There is an unmet need for specific NOAC reversal agents. The FDA recently gave andexanet alfa (a Factor Xa inhibitor antidote) an orphan drug designation for treatment of major, life-threatening bleeding related to factor Xa inhibitors.4 The recommendations in Table 2 have been summarized from expert consensus opinions on the topic, and the use of specific agents discussed, aside from andexanet alfa, are currently considered to be off-label. 


    Table 2. Management Strategies During Bleeding Complications


    Specific Notes:

    For all agents, consultation with a hematologist and/or a blood bank physician specializing in coagulation is strongly advised.


    Dabigatran

    • The activated PCC (Feiba NF) is an anti-inhibitor coagulation complex (prothrombin complex with factor VIII inhibitor bypass activity containing factors II, VII, IX, and X) reported to have been effective in rapidly reversing the anticoagulant effects of dabigatran in one case study.5
    • The use of unactivated PCC was shown to be ineffective in one study.6
    • Recombinant factor VIIa, or concentrates of factors II, IX, or X may be considered, although their use has not been evaluated in clinical trials.


    Rivaroxaban and Apixiban

    • Andexanet alfa is a recombinant protein analog of factor Xa that binds to direct factor Xa inhibitors and is currently the only agent with an FDA approval (via an orphan drug designation) for reversal of these agents.
    • The use of both three (II, IX, and X) and four-factor (II, VII, IX, and X) unactivated PCC have been shown effective for reversal of rivaroxaban and apixiban in healthy subjects. 6-8
    • The use of activated PCC (Feiba NF) could also be considered.


    Edoxaban

    • PCC, aPCC, and recombinant factor VIIa have been shown effective in healthy volunteers and animal models. 9, 10


    References

    1. Levy JH, Spyropoulos AC, Samama CM, Douketis J. Direct oral anticoagulants: new drugs and new concepts. JACC Cardiovasc Interv. 2014;7:1333-1351.

    2. Heidbuchel H, Verhamme P, Alings M, Antz M, Hacke W, Oldgren J, Sinnaeve P, Camm AJ, Kirchhof P. EHRA practical guide on the use of new oral anticoagulants in patients with non-valvular atrial fibrillation: executive summary. Eur Heart J. 2013;34:2094-2106.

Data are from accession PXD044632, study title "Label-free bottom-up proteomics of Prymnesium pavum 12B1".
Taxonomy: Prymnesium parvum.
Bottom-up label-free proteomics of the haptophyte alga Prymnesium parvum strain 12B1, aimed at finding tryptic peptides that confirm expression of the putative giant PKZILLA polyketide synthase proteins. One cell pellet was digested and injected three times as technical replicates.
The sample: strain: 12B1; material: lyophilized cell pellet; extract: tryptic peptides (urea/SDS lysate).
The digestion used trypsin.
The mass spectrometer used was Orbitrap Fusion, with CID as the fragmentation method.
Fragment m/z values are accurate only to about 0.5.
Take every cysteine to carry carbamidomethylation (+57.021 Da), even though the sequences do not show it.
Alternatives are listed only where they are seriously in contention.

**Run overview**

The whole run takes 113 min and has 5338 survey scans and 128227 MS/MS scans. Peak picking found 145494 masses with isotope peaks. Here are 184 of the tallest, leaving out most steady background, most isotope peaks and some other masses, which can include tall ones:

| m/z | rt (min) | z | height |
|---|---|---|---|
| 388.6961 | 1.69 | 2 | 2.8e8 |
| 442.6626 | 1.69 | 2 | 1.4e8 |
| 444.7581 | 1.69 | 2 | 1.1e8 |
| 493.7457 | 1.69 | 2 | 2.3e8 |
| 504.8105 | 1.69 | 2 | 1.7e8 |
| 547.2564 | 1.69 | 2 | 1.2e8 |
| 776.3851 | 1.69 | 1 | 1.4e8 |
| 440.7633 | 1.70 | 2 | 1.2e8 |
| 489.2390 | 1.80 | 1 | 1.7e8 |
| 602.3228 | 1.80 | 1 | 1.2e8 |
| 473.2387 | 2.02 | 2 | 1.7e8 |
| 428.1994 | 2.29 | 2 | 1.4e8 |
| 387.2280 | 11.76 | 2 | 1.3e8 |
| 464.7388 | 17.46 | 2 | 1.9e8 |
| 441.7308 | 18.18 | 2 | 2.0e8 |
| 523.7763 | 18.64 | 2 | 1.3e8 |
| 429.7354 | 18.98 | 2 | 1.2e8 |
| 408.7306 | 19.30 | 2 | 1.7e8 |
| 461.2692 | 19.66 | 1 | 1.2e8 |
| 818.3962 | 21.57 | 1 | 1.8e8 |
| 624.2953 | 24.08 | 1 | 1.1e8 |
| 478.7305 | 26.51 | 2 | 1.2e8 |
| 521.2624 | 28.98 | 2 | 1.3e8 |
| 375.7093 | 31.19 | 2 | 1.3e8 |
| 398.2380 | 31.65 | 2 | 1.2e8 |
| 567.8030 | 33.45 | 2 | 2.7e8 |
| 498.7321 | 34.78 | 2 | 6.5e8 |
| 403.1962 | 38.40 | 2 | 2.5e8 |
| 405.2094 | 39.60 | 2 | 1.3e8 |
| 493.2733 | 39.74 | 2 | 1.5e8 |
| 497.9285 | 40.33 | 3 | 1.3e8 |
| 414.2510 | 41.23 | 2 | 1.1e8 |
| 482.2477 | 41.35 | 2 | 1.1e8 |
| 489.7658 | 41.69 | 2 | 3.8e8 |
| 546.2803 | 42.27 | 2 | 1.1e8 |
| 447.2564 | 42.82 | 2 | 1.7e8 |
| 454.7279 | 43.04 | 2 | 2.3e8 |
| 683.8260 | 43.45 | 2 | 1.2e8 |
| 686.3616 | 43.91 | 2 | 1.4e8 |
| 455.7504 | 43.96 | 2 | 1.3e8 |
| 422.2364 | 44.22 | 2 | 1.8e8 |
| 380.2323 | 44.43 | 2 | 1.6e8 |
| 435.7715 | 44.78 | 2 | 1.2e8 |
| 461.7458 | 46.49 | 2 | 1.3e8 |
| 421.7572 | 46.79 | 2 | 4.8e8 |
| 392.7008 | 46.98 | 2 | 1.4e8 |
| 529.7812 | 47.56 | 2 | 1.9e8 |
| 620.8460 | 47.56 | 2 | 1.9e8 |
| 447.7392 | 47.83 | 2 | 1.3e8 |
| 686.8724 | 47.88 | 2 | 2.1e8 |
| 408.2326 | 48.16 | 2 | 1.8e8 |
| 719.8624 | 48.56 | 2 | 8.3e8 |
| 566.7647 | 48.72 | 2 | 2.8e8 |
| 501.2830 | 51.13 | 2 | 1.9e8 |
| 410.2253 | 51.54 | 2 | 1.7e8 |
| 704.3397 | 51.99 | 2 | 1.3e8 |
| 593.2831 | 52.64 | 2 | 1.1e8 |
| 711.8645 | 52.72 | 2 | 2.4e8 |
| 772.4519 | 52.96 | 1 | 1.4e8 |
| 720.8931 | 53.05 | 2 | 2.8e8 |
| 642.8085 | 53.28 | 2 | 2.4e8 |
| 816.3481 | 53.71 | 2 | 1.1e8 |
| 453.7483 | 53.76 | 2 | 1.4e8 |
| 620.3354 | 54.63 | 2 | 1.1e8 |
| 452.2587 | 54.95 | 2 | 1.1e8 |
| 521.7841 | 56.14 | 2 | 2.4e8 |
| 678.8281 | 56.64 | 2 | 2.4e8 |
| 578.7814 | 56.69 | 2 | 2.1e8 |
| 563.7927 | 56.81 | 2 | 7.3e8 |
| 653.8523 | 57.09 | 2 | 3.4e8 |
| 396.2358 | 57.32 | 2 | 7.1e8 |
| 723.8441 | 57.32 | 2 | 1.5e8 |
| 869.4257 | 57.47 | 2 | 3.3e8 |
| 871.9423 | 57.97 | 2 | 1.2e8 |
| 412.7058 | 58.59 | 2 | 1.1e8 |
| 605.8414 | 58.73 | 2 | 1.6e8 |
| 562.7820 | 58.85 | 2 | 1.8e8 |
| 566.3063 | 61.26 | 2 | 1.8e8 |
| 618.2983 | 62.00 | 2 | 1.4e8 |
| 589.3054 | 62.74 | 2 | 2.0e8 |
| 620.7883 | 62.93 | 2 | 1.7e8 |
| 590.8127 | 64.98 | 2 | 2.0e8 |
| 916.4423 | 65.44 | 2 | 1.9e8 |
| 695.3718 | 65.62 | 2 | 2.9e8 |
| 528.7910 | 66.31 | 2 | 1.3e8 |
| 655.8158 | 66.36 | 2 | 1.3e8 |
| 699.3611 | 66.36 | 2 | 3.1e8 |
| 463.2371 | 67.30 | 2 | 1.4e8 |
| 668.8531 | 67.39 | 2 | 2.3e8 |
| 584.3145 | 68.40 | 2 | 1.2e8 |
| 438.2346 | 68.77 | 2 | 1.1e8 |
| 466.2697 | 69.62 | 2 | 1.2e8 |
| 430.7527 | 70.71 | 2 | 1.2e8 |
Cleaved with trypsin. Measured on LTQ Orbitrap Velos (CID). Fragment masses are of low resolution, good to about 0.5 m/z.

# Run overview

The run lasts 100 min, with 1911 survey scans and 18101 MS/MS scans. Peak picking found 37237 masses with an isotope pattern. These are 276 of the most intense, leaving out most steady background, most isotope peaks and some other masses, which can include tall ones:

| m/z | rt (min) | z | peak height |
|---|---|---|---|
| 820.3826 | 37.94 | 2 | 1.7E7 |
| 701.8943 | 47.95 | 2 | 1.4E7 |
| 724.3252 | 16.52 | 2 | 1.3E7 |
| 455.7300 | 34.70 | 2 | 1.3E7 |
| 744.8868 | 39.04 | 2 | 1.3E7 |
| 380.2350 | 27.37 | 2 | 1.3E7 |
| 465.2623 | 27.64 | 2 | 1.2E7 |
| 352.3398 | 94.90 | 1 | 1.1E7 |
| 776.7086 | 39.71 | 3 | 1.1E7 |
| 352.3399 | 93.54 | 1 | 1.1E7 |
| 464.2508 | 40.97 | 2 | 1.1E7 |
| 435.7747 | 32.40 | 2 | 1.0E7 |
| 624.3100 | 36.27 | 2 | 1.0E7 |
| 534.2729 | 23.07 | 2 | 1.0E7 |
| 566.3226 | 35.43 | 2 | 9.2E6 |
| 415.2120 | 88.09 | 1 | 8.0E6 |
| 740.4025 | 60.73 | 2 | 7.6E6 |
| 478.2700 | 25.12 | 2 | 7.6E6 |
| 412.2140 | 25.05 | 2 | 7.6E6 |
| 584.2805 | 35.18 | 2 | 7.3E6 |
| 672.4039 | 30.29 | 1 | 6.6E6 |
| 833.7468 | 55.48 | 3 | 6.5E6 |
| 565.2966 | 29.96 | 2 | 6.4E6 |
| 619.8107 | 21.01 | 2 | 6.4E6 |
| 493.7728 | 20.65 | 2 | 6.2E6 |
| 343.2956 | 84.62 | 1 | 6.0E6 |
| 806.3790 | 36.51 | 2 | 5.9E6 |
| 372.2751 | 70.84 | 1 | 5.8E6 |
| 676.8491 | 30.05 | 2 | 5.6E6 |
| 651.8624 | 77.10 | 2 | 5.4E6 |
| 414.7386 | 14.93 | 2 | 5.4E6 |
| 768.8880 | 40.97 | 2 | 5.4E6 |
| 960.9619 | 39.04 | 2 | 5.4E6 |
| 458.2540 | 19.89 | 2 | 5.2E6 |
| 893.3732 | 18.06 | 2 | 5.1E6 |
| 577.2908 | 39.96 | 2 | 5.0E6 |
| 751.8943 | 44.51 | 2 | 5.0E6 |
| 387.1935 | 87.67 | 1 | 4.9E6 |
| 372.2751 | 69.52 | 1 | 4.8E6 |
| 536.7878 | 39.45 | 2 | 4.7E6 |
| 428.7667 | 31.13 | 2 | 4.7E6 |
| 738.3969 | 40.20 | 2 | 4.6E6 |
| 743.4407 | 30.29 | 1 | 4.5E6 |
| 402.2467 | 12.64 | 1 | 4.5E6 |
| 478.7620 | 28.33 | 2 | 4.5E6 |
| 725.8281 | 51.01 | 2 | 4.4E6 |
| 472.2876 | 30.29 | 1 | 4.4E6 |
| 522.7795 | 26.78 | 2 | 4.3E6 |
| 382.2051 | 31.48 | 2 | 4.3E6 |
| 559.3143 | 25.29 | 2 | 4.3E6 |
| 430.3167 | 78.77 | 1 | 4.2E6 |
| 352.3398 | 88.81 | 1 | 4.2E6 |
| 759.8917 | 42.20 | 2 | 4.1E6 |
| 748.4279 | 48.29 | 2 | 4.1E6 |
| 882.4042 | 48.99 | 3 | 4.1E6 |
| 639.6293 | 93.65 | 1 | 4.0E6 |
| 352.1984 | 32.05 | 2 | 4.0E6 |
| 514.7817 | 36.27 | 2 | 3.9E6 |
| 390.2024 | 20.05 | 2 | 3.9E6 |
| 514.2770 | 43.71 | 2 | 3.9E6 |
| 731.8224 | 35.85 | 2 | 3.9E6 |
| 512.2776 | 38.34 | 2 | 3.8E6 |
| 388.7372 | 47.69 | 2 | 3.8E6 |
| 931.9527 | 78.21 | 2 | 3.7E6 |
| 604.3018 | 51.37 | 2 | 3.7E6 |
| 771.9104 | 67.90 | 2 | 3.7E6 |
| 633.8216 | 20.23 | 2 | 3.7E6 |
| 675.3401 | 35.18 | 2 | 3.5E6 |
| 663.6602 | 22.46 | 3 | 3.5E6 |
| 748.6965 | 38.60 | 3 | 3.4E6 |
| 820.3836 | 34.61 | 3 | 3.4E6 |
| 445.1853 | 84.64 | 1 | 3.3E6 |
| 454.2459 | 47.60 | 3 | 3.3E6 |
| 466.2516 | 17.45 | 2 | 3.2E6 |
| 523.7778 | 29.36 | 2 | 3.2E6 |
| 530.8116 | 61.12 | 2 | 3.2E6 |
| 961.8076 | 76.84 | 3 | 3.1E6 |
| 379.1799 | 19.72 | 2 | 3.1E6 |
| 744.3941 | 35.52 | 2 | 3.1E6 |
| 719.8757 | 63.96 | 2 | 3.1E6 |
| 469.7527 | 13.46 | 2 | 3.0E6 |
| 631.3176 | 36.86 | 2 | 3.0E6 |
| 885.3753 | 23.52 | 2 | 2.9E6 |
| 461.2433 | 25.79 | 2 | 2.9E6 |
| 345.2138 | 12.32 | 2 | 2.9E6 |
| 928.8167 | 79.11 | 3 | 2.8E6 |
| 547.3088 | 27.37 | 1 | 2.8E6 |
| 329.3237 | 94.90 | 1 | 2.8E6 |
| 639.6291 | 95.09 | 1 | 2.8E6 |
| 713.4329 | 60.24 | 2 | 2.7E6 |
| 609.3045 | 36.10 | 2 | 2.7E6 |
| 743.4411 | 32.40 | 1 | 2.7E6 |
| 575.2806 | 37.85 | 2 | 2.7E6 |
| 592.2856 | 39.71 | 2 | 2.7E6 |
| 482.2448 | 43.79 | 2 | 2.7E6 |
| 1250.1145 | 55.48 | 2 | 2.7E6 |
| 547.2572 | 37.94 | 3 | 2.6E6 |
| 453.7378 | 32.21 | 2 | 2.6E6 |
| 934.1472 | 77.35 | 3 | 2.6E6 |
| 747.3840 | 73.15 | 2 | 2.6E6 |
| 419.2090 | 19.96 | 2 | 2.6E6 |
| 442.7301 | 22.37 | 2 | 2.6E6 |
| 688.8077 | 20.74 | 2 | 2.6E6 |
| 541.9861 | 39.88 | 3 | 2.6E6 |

3. Rao SV, McCoy LA, Spertus JA, Krone RJ, Singh M, Fitzgerald S, Peterson ED. An updated bleeding model to predict the risk of post-procedure bleeding among patients undergoing percutaneous coronary intervention: a report using an expanded bleeding definition from the National Cardiovascular Data Registry CathPCI Registry. JACC Cardiovasc Interv. 2013;6:897-904.

    4. Today H. FDA grants orphan drug status to Factor Xa inhibitor antidote [press release]. Accessed at http://www.healio.com/hematology-oncology/ hematology/news/online/%7B48e71bbe-1d8f-46af-b0f1-7d153893f6d4%7D/fda-grants-orphan-drug-status-to-factor-xa-inhibitor-antidote. February 26, 2015.

    5. Dager WE, Gosselin RC, Roberts AJ. Reversing dabigatran in life-threatening bleeding occurring during cardiac ablation with factor eight inhibitor bypassing activity. Crit Care Med. 2013;41:e42-46.

    6. Eerenberg ES, Kamphuisen PW, Sijpkens MK, Meijers JC, Buller HR, Levi M. Reversal of rivaroxaban and dabigatran by prothrombin complex concentrate: a randomized, placebo-controlled, crossover study in healthy subjects. Circulation. 2011;124:1573-1579.

    7. Levi M, Moore KT, Castillejos CF, Kubitza D, Berkowitz SD, Goldhaber SZ, Raghoebar M, Patel MR, Weitz JI, Levy JH. Comparison of three-factor and four-factor prothrombin complex concentrates regarding reversal of the anticoagulant effects of rivaroxaban in healthy volunteers. J Thromb Haemost. 2014;12:1428-1436.

    8. Martin AC, Gouin-Thibault I, Siguret V, Mordohay A, Samama CM, Gaussem P, Le Bonniec B, Godier A. Multimodal assessment of non-specific hemostatic agents for apixaban reversal. J Thromb Haemost. 2015;13:426-36.

    9. Zahir H, Brown KS, Vandell AG, Desai M, Maa JF, Dishy V, Lomeli B, Feussner A, Feng W, He L, Grosso MA, Lanz HJ, Antman EM. Edoxaban effects on bleeding following punch biopsy and reversal by a 4-factor prothrombin complex concentrate. Circulation. 2014;131:82-90.

    10. Fukuda T, Honda Y, Kamisato C, Morishima Y, Shibano T. Reversal of anticoagulant effects of edoxaban, an oral, direct factor Xa inhibitor, with haemostatic agents. Thromb Haemost. 2012;107:253-259.